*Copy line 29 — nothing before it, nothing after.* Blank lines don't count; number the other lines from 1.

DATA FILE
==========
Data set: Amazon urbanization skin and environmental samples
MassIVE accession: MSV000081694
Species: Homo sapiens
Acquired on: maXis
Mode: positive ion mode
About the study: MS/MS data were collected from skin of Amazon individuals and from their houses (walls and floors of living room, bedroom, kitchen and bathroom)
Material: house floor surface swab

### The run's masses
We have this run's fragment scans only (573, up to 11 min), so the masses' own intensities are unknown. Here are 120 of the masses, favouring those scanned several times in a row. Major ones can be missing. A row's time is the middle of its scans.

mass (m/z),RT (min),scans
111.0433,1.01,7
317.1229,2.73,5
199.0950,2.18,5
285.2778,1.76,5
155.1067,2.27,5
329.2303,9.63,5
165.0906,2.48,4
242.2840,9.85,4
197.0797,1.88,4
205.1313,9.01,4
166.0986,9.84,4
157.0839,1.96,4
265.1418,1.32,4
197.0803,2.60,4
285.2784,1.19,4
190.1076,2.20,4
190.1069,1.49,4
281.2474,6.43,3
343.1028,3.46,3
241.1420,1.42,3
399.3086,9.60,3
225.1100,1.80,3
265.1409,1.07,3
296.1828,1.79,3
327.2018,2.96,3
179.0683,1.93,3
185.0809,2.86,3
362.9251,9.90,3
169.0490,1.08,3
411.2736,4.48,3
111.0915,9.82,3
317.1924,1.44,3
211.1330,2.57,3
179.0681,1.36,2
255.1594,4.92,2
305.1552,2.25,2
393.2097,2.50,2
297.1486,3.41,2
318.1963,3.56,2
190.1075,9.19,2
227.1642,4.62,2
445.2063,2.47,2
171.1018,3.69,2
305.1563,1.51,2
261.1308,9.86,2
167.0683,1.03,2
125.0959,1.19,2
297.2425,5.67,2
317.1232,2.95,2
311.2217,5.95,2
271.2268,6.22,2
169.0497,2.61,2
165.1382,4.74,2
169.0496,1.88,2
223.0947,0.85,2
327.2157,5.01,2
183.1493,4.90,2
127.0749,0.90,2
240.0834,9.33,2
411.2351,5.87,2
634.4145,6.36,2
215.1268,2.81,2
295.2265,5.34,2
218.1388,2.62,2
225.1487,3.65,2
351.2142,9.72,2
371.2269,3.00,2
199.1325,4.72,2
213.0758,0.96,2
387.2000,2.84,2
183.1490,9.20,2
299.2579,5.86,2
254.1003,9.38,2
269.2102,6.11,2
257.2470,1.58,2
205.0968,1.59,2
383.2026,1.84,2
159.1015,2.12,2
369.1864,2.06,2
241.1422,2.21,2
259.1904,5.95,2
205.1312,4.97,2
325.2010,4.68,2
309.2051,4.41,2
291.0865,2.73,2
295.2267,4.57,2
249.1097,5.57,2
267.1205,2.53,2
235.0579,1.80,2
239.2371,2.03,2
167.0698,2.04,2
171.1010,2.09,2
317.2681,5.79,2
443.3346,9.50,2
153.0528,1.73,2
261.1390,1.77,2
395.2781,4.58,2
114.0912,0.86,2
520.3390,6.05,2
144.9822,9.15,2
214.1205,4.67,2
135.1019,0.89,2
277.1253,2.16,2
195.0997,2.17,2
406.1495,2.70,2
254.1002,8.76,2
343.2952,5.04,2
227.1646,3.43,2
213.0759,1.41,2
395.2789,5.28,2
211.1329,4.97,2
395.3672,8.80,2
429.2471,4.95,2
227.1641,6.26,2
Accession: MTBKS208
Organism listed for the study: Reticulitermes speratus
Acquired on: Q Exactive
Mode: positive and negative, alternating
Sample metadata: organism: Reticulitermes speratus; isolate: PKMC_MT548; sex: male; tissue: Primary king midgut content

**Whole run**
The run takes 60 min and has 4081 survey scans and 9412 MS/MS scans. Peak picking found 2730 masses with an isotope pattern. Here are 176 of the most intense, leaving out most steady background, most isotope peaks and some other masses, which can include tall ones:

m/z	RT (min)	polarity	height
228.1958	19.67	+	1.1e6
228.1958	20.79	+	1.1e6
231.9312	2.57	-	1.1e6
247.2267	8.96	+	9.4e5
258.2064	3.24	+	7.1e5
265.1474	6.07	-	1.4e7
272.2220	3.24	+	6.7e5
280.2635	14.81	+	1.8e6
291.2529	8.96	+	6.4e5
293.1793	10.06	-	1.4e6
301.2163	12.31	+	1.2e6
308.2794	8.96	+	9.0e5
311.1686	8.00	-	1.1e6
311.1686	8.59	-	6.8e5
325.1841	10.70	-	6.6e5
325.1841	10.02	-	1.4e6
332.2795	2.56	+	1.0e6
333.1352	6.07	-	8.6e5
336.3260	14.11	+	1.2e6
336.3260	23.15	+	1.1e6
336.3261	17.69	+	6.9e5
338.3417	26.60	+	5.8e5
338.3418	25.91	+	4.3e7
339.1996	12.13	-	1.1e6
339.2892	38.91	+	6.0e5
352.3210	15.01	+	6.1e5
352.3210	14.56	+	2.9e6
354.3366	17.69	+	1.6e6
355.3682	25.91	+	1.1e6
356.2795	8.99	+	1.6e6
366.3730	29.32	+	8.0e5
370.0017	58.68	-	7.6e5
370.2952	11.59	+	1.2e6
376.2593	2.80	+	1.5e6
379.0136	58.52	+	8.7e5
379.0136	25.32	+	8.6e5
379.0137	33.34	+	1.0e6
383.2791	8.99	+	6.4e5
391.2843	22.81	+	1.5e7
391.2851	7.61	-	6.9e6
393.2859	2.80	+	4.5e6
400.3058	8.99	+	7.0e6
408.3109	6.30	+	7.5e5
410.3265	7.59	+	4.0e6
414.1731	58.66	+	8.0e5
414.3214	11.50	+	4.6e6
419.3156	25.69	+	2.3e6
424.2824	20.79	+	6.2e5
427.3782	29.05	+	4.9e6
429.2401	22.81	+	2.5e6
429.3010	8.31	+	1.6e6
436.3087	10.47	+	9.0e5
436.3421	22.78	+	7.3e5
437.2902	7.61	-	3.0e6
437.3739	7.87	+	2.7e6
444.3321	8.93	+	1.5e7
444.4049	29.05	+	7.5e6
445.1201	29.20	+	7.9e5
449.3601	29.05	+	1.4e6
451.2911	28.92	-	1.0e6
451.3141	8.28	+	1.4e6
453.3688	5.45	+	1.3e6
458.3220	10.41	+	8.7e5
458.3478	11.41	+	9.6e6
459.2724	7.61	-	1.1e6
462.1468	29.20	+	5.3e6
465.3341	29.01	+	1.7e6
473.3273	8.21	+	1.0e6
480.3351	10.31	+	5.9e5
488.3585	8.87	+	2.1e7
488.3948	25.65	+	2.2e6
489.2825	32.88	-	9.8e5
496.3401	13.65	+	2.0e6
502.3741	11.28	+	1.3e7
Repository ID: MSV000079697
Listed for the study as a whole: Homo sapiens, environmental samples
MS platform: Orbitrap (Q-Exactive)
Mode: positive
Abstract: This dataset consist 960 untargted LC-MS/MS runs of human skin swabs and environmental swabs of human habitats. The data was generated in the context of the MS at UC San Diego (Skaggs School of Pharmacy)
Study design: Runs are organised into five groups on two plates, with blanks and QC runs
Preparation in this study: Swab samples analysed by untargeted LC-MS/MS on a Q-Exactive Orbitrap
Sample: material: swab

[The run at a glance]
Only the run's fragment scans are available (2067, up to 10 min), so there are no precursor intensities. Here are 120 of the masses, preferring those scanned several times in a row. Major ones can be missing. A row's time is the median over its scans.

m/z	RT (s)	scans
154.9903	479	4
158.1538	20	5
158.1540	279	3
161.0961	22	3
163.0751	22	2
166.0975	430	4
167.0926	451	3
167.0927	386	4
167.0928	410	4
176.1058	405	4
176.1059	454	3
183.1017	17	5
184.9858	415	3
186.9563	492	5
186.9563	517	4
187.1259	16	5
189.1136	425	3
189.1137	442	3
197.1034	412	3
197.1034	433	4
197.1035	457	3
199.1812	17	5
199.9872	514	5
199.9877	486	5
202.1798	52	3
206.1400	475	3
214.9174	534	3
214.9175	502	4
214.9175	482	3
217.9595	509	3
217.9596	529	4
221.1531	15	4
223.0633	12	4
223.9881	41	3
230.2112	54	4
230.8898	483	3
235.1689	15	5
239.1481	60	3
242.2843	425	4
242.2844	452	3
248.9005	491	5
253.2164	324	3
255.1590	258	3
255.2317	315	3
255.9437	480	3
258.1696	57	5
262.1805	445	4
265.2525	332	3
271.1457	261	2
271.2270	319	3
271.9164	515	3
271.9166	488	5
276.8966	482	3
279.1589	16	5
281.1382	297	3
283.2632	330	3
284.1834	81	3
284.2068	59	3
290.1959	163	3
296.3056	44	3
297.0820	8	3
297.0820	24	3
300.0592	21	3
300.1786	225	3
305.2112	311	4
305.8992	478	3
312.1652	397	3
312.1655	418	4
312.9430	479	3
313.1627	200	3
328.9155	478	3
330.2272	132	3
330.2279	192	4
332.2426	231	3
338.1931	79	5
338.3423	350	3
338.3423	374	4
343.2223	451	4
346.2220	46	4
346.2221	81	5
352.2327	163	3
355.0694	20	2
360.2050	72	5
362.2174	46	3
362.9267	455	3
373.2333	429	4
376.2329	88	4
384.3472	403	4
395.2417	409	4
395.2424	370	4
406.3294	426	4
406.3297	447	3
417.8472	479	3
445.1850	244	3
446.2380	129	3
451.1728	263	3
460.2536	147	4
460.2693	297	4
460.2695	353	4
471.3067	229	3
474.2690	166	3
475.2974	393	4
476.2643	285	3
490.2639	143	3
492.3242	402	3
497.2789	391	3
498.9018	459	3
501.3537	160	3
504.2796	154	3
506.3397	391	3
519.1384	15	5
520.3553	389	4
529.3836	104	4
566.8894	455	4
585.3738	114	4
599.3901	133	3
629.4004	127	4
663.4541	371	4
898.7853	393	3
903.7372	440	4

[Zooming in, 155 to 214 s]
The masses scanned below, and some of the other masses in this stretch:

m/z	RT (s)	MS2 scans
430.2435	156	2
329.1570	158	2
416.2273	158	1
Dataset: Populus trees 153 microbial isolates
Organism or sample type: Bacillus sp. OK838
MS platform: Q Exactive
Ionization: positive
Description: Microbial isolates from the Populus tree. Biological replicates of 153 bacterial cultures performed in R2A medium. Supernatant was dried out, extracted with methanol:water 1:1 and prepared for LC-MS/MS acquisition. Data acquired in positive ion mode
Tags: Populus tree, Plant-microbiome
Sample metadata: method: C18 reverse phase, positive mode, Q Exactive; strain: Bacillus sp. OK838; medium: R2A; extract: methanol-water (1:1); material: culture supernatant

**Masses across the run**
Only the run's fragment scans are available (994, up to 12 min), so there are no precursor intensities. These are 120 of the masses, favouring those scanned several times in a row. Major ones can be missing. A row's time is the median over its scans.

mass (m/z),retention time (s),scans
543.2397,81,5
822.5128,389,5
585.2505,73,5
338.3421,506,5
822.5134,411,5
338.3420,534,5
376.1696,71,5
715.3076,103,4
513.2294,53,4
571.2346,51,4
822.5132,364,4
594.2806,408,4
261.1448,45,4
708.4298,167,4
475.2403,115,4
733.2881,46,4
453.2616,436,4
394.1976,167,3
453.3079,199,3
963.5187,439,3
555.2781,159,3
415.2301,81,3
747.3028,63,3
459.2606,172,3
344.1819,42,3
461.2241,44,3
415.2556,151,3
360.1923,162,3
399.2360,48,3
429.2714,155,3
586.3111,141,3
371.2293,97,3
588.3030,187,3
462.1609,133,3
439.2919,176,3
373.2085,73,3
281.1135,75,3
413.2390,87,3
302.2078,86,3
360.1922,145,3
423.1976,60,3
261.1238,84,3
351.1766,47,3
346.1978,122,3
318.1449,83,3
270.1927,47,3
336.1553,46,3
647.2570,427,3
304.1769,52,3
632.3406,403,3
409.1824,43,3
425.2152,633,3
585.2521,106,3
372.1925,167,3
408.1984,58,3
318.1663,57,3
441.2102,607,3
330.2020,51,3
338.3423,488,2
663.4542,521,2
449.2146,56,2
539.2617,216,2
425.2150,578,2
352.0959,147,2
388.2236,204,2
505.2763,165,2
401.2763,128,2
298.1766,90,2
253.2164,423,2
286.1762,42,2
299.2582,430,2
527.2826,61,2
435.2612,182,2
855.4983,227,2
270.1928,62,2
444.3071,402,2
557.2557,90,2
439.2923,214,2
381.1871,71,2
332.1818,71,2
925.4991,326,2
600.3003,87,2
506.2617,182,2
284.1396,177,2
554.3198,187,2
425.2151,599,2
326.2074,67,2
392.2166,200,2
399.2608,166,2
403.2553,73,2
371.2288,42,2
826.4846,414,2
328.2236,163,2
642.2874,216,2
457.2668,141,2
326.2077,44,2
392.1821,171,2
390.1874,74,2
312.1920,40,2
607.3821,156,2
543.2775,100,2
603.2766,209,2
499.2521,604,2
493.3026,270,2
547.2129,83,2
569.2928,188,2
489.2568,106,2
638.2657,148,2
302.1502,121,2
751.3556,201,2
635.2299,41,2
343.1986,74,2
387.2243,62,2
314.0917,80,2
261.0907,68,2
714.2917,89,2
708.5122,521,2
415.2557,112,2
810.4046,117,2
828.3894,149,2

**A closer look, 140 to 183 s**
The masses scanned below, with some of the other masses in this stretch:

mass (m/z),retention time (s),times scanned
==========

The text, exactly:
343.1028,3.46,3